A new survey conducted by HarrisX in partnership with the Faith and Media Initiative has found that audiences want Hollywood to improve its representation of faith. The Global Faith and Entertainment Study interviewed nearly 10,000 people from 11 different countries with varying religious and spiritual backgrounds. Of those interviewed, the majority (4,827) identified as Christian, with 1,360 identifying as Muslim and 1,479 identifying with no religious groups. Other groups represented included Hindu (992), atheist (314), and Jewish (116), amongst others. The study also conducted over 30 in-depth interviews with individuals who work in the entertainment industry. Overall, 73 percent of respondents identified as either religious, spiritual or a person of faith.

Of the consumers interviewed, it was found that 63 percent globally (69 percent of Americans) believe that TV and movies perpetuate religious stereotypes. A majority of respondents also believed that people of faith are underrepresented in entertainment and are oftentimes sensationalized or stereotyped when they are. Respondents also feel that representations of race, gender, and sexual orientation are more commonly represented than their own religious identity. Eighty percent of global respondents stated it was important for the entertainment industry to improve its portrayal of faith. Respondents shared that seeing other religions portrayed also helped them to learn about other faiths and that more diversity of religious representation could foster dialogue between other groups. From interviews with those in the industry, the study found that faith is often viewed as niche or controversial to portray. “I think that people want to impress a very, very, very unique culture in L.A. And oftentimes, that’s at odds with really entertaining Middle America,” said one director and producer who was interviewed. Despite the hang-ups about religion, those in the industry did note stories of faith as being an untapped market.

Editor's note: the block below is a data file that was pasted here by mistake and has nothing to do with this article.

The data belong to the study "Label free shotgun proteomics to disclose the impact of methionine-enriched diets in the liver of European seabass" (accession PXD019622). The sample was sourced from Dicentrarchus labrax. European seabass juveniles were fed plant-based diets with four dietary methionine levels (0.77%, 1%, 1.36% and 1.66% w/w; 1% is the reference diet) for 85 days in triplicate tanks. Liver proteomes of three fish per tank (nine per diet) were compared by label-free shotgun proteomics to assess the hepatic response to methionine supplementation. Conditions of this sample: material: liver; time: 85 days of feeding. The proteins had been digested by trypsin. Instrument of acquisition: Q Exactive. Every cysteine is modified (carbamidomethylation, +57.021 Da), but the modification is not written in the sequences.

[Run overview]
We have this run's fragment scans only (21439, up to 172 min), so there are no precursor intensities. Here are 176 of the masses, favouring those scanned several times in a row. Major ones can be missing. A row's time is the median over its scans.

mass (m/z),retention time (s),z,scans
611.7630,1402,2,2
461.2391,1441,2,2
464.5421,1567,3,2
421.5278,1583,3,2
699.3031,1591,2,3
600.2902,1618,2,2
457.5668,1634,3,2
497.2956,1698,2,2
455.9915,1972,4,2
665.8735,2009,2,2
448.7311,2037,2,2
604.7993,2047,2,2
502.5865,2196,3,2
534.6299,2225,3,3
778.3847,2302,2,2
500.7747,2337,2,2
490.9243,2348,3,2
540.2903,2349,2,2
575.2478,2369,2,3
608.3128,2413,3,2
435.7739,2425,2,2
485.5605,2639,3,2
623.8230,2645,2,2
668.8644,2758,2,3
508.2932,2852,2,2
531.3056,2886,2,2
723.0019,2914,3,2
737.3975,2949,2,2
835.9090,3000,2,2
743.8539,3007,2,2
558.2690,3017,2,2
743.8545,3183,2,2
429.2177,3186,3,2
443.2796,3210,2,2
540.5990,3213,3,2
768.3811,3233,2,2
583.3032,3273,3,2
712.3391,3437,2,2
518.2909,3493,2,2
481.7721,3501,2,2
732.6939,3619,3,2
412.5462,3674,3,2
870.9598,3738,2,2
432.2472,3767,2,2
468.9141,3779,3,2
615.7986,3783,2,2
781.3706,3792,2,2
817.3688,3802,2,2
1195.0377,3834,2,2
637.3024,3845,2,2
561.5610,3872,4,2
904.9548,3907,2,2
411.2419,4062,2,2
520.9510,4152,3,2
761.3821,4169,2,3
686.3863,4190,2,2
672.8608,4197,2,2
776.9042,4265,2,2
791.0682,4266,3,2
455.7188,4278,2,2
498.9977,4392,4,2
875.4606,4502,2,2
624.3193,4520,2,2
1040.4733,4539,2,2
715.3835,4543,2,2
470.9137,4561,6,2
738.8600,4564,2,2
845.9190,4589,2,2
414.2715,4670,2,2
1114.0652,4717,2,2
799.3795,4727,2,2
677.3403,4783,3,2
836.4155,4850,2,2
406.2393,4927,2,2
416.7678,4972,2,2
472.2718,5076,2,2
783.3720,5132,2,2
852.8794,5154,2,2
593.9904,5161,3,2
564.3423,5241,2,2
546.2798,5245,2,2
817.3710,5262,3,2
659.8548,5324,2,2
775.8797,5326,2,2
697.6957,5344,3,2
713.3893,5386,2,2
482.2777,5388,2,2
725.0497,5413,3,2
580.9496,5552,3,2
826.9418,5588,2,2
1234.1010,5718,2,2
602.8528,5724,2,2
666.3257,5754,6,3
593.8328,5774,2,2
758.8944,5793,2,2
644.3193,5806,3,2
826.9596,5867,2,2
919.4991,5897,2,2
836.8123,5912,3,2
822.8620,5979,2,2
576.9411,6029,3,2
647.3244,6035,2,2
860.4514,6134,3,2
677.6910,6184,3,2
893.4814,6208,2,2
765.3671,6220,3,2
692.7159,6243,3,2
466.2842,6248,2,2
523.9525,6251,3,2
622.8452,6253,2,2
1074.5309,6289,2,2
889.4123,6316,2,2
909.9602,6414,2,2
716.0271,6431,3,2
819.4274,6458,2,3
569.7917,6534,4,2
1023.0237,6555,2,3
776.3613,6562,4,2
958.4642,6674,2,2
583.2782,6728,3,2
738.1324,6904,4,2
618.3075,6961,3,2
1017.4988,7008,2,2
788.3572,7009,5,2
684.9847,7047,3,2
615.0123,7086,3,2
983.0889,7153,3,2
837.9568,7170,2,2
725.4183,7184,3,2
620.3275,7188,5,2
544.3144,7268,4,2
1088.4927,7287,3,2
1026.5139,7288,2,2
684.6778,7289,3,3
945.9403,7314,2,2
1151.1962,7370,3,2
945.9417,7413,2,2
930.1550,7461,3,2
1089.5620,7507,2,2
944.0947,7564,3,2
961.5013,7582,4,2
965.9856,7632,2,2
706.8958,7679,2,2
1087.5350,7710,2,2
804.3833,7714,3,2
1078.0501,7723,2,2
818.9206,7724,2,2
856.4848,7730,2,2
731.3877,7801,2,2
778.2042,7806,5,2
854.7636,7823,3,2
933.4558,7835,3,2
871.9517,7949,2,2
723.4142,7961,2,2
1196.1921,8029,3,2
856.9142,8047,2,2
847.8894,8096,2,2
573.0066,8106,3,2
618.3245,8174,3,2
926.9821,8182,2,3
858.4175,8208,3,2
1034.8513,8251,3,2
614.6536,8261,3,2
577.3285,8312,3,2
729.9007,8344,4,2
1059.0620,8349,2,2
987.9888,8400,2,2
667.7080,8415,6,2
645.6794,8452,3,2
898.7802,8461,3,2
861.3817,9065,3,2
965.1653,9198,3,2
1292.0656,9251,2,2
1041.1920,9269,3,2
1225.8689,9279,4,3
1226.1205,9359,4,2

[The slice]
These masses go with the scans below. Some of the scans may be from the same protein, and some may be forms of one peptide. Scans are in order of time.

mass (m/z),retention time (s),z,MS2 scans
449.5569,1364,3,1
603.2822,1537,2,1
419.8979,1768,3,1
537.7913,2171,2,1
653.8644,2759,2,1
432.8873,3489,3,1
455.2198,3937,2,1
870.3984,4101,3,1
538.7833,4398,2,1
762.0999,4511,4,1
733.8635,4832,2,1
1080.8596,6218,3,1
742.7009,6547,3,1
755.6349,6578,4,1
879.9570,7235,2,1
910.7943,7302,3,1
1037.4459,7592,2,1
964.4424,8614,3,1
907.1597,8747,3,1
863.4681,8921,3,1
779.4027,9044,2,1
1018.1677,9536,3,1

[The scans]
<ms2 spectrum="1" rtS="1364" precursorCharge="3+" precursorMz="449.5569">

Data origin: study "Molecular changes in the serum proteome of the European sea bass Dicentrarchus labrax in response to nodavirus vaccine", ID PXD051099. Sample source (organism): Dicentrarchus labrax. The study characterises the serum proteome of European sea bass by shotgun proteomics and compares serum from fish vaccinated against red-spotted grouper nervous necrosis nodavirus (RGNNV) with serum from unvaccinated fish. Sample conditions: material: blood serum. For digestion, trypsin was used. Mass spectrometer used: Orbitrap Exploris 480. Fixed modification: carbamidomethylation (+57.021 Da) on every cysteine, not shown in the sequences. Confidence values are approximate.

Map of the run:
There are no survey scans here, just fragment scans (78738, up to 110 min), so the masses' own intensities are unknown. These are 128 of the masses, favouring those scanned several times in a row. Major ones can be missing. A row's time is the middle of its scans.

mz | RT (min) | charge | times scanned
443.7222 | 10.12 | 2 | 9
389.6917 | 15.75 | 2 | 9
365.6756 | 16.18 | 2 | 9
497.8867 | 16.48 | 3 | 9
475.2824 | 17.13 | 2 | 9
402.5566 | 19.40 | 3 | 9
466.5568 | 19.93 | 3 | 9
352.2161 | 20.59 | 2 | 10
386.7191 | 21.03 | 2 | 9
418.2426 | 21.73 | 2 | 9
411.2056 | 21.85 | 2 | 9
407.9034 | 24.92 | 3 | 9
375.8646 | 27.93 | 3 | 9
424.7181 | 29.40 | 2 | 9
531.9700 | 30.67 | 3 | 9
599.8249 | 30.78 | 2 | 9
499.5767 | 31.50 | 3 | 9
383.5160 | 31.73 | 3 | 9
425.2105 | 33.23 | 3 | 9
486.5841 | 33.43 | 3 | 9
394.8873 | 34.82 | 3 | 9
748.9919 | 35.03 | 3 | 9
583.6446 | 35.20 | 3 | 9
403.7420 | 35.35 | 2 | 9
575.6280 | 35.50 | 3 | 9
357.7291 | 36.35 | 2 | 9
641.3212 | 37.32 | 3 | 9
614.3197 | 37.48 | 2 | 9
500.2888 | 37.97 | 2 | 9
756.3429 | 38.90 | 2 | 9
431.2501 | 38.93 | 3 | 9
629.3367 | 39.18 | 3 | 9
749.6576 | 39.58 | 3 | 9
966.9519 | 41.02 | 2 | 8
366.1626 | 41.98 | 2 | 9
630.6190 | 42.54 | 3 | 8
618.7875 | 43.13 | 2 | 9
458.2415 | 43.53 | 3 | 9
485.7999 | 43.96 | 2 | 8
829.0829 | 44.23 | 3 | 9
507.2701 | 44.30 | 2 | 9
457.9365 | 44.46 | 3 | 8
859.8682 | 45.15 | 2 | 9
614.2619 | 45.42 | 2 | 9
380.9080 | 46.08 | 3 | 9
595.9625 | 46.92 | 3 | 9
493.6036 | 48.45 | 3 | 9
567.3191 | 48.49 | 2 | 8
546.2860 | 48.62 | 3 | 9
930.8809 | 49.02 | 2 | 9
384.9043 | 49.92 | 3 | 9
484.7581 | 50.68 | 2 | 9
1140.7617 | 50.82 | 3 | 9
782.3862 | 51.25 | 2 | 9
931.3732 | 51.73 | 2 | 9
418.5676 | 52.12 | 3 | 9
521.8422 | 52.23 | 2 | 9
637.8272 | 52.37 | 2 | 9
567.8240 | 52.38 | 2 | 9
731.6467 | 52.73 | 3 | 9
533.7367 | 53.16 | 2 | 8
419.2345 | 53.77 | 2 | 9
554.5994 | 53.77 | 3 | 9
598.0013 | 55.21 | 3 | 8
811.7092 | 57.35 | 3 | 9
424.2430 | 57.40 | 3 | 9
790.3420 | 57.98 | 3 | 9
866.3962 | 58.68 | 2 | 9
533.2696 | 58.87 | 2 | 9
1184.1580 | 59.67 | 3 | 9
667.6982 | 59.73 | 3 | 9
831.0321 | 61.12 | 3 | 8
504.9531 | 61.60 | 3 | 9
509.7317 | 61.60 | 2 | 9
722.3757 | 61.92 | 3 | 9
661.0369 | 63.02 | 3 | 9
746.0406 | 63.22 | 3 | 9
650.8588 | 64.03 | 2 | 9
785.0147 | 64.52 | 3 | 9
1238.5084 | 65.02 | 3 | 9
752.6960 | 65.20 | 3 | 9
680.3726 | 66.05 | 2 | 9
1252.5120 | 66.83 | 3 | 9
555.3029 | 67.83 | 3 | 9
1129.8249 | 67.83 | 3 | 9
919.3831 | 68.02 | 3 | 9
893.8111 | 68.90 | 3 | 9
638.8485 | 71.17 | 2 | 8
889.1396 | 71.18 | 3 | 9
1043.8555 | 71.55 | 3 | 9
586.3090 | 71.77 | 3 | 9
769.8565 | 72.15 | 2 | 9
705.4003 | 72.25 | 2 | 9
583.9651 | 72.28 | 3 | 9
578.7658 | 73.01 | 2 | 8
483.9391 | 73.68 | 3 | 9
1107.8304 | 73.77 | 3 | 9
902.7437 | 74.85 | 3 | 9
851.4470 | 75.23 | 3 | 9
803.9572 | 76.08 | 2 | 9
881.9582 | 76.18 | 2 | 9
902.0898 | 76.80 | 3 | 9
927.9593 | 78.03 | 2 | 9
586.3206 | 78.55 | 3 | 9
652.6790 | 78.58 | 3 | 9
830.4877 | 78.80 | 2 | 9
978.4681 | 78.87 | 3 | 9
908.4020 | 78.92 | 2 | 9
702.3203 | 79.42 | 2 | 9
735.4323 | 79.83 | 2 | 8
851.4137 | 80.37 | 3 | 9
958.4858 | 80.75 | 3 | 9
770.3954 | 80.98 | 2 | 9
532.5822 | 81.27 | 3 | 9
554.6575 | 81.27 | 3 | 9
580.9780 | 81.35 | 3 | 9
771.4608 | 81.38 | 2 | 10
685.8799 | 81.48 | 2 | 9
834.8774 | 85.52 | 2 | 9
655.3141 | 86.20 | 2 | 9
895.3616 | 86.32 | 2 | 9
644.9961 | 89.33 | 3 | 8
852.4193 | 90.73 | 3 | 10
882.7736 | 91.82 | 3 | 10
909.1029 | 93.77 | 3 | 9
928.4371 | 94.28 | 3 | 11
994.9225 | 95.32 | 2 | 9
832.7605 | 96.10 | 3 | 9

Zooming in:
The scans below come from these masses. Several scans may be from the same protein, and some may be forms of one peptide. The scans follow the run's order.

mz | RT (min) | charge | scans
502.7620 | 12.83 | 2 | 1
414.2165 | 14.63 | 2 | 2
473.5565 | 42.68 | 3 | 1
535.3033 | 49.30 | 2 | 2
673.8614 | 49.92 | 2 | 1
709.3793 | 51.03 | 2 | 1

Dritan Nesho, CEO of HarrisX responded to the results, saying that more religious representation is not only “good business” but also “leads to positive impact.” “Good storytelling in TV and movies has historically educated, inspired and led to positive change in business and society,” said Nesho. “The data shows clearly that addressing the concerns of audiences around the world about the lack of range, diversity, representation, depth, and accuracy when it comes to portrayals of viewers own religion, faith and spirituality – and that of other faiths they interact with – is both good business and leads to positive impact. Today entertainment is increasingly on demand and democratized therefore the needs of these massive swaths of consumers should not be ignored.” Consumers identified three potential ways the entertainment industry could improve its religious representation: writing more religiously diverse characters and storylines, hiring writers and talent that identify with those religious groups, and hiring religious experts to assist with more accurate portrayals.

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